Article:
Tuesday Trends is a weekly post that covers, in brief, emerging movements, innovations, or strategies that you can integrate, tweak, or ponder as you organize your program.


Franklin’s Barbecue in Austin, Texas is always packed. People show up hours before the restaurant opens to stand in line for a chance to taste their ribs. Although I live here in Austin, I have never been there. I hate waiting. But, that doesn’t stop hundreds of people who want to stake a mental and social claim that they “had Franklin’s.” The reason it’s such a big deal to say that you had Franklin’s is based on the practice of artificial scarcity. Franklin’s strategically cooks a limited amount of product. It helps that it’s also good barbecue. When they are out of the barbecue they close the door.

It drives people mad!

You probably have a place like this in your city. It seems backwards to only offer a limited amount instead of selling as much as you can but artificial scarcity is a strategy that works with our culture of supply on demand. When you can get anything you want, now, it becomes relevant to claim something that few people have already consumed. Available 24/7 is “so mainstream.”


Is a musician who has created an app for a single song that can only be heard by one person at a time. It’s a “digital barbecue line.” You’re notified when you can hear the song and that may be your only chance. After you’ve heard it you control who among the line gets to hear it next. Brilliant. If you want to get in line here you go.


Absynthe is another artist who has created a music video on Vimeo. The video itself can only be viewed when the song is actually being played on the radio. Fans of the band are both encouraged and informed on how they can approach their local radio station.


When Liberty coffee gets a new shipment of coffee it’s always an exclusive sample from a curated source. When they receive the shipment they open their doors. There are no standard hours of operation. In order to be in the loop and experience the offering you have to follow their social media to be in the know and ready for the experience.


It seems a bit awkward to contemplate scarcity tactics with relational and spiritual supply. I certainly wouldn’t advocate scarcity for counseling and relational presence but I would advocate strategic scarcity for portions of youth work where events and conversations can become valued and desired.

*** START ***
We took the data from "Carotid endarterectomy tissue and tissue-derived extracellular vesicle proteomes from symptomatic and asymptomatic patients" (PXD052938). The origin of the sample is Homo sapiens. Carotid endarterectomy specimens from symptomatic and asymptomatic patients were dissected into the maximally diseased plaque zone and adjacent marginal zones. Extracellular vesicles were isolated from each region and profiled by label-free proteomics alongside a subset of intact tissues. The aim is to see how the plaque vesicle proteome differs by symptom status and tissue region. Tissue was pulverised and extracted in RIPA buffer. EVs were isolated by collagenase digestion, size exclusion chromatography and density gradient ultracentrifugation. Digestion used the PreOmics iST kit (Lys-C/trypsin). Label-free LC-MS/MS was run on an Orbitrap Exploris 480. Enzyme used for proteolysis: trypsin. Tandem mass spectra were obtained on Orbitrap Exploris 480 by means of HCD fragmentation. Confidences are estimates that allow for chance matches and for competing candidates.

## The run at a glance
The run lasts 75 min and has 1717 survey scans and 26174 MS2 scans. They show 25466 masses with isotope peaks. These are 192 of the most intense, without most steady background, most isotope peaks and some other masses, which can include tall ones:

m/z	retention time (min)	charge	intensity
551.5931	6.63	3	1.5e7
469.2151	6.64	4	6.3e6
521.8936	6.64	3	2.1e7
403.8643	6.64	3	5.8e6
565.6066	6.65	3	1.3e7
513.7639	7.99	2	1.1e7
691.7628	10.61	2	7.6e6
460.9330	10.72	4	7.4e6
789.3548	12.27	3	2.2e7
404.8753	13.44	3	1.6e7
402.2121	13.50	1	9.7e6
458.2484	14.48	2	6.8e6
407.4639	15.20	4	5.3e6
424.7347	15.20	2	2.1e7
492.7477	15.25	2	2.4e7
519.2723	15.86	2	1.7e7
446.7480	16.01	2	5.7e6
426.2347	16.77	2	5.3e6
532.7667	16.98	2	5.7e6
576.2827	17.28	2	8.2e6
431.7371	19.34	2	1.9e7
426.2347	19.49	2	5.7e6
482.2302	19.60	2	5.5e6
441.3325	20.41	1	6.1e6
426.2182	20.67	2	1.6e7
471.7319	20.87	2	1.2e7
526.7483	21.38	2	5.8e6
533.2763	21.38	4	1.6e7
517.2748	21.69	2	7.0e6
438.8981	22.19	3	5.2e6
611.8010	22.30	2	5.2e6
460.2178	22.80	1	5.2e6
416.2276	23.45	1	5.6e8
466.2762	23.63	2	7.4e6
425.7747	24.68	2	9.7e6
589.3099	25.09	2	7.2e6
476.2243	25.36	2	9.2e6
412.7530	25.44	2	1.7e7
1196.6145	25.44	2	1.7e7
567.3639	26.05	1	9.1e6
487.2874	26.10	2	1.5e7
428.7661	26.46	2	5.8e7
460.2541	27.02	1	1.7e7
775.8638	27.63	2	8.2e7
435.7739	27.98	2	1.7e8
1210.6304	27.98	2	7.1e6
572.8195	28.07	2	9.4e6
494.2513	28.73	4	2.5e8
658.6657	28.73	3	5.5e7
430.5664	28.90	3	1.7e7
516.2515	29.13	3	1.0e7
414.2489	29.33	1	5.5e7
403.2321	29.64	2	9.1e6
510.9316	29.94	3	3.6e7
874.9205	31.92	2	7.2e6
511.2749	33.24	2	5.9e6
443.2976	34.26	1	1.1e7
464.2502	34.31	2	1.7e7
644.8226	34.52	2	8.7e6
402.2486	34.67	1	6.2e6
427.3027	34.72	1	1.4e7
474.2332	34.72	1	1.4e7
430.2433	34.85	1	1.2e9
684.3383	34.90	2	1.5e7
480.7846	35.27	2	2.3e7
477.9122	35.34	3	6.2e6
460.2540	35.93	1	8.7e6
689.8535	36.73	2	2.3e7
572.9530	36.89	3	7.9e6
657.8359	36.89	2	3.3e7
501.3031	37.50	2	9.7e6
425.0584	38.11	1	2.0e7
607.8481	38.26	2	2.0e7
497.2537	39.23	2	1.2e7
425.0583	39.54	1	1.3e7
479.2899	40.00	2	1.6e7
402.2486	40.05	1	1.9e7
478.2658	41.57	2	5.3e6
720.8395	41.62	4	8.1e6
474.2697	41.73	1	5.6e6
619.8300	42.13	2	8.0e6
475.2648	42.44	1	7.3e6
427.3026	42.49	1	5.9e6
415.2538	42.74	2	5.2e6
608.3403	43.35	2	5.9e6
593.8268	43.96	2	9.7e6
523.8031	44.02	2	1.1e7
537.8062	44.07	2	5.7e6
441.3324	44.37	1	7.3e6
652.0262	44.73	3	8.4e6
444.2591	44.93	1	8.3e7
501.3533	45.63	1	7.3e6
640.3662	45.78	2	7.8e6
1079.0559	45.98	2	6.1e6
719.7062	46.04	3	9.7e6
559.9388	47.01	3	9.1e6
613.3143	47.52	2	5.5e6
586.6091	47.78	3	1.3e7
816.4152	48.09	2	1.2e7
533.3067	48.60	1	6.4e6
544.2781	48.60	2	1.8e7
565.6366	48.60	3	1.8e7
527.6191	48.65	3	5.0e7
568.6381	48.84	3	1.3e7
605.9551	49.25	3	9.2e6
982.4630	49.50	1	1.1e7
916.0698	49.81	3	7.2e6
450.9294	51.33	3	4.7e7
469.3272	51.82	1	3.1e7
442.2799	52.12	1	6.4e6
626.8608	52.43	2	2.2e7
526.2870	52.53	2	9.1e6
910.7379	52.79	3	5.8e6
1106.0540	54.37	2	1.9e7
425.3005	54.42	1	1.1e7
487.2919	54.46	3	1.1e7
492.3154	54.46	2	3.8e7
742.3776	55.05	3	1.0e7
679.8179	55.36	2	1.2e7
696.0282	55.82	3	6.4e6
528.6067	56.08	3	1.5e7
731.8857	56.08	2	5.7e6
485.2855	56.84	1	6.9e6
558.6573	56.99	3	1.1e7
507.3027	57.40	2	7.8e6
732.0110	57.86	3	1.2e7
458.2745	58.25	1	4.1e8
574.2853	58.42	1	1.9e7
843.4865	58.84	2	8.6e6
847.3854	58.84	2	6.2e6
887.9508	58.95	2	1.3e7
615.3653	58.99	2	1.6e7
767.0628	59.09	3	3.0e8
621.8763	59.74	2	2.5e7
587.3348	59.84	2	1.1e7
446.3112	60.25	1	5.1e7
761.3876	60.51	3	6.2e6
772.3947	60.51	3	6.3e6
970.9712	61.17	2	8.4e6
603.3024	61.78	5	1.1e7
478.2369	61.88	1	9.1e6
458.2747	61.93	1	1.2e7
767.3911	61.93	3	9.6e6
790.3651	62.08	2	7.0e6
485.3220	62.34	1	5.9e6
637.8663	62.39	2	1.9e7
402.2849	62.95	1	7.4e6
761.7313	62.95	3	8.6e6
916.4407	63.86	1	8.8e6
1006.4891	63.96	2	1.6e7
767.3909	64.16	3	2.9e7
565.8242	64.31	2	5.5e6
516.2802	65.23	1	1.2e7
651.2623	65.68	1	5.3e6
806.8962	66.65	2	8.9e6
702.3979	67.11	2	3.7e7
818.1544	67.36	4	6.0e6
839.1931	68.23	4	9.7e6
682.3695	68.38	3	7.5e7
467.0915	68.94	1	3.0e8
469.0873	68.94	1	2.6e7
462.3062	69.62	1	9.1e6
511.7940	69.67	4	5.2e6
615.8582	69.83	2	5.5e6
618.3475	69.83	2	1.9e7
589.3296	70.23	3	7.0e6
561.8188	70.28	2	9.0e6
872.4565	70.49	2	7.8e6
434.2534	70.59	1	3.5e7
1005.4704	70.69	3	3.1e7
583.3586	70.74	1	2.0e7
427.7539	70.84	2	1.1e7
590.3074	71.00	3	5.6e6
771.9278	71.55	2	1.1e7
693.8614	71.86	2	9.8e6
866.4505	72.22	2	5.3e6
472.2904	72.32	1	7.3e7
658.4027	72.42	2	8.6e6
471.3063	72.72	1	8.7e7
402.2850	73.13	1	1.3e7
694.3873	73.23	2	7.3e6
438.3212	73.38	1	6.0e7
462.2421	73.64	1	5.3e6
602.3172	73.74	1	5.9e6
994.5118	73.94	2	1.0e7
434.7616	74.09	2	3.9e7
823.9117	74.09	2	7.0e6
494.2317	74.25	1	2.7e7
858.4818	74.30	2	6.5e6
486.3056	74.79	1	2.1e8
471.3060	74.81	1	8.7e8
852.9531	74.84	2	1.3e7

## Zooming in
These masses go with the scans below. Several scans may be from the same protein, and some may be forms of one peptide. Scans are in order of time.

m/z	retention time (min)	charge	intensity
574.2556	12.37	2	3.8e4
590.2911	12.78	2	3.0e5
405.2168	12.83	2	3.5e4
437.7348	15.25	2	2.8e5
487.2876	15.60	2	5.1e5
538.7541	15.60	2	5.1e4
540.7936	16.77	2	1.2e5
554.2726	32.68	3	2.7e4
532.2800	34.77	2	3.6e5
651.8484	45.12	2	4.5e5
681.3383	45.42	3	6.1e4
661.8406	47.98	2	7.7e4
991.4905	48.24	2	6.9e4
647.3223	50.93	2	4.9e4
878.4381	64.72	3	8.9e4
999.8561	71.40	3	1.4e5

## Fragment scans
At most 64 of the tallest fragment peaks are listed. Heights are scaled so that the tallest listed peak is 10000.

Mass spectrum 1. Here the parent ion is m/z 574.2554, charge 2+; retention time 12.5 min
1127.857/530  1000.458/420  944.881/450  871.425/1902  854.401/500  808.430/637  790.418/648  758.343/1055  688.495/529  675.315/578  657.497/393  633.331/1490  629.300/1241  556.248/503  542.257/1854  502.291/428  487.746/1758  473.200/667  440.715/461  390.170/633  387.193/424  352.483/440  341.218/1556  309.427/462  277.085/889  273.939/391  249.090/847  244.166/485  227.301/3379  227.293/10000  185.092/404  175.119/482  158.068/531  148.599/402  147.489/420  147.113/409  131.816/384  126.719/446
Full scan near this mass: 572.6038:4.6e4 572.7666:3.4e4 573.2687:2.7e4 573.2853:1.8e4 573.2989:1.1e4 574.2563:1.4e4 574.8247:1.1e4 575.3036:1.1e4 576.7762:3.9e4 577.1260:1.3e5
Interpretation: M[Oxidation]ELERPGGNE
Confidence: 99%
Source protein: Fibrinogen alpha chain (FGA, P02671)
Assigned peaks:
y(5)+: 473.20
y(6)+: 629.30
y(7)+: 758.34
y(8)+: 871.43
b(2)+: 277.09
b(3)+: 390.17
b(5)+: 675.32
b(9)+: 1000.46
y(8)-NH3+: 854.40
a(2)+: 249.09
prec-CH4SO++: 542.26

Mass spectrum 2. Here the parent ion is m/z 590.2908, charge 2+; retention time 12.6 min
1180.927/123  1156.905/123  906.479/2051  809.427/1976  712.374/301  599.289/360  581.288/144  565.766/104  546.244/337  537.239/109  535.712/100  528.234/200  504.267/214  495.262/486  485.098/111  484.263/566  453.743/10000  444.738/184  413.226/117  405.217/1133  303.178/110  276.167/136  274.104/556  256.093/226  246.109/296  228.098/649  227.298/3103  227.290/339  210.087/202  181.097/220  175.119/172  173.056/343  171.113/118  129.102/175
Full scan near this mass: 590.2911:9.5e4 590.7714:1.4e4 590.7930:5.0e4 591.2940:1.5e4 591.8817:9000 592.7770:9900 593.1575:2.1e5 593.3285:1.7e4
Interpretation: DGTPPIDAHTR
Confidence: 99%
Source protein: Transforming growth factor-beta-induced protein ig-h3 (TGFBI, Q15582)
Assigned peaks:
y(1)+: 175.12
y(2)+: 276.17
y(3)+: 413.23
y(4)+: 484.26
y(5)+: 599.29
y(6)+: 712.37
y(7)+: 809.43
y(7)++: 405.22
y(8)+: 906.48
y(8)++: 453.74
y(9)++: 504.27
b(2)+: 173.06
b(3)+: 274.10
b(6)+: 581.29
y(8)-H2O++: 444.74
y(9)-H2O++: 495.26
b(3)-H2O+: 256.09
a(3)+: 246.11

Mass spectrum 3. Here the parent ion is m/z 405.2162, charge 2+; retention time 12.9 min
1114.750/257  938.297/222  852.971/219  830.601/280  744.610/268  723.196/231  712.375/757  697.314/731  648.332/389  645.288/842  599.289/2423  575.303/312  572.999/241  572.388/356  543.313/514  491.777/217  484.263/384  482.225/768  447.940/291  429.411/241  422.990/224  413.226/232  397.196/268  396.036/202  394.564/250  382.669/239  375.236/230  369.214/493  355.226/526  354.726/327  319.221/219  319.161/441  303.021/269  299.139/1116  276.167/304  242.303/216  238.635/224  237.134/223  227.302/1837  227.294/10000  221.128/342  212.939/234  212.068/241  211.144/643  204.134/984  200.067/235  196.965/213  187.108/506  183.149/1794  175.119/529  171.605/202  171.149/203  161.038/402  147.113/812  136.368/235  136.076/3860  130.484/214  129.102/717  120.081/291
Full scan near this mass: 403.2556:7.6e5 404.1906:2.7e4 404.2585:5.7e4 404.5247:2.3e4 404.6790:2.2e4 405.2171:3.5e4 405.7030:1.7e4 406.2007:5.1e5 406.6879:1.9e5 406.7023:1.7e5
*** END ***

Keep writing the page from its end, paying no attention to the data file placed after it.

I think it would be a compelling opportunity for an organization to create an experience that leaves students wanting more. Too often we are guilty of attempting to give students everything we can in one sitting. We pour all of our creativity in “getting them there.” When every offering is approached this way it begins to sound like a broken record. When we fail to deliver on the event promises or over-hype them, we convey to students that the work is so inclusive that it’s really not that big of a deal.

How awesome would it be to discover an element that kids embrace and then turn around and control the availability of it. Maybe your night of worship happens at an undisclosed venue at an undisclosed time. Promotion for the moment creates desire and fulfillment occurs at a strategic moment where awareness comes in the form of a tweet, update, or text.


This would require us to think. We would be forced to create strategic experiences that students really want. In order to create this culture you would definitely need to deliver and be extremely strategic in the highlight reel afterwards.

What would it look like to say, “No, really, we only have ten spots available.” Or to say, “This online live teaching moment only happens after 9pm.” The tweet or update that announces it gives you 15 minutes to find a wifi enabled spot to post up for.


Rethinking the way you promote and the idea that the experience is limited seems controversial but once you’ve been in youth work you begin to realize that in the end if you have 100 students you can expect only 20 will respond on your best promotional efforts. Why not plan for that and accept it in a way that turns the moment around?

What are your thoughts? 

How would strategic scarcity work well for your context?

Feel free to share in the comments.



  1. Ryan Lewis October 2, 2012 at 7:33 am #

    Great idea. I really like the concept of having a live teaching or video teaching that kids are eager and excited to see (mostly because they may be one of the only few that get to see it). It may be a gimmick but who cares as long as it works and gets kids excited.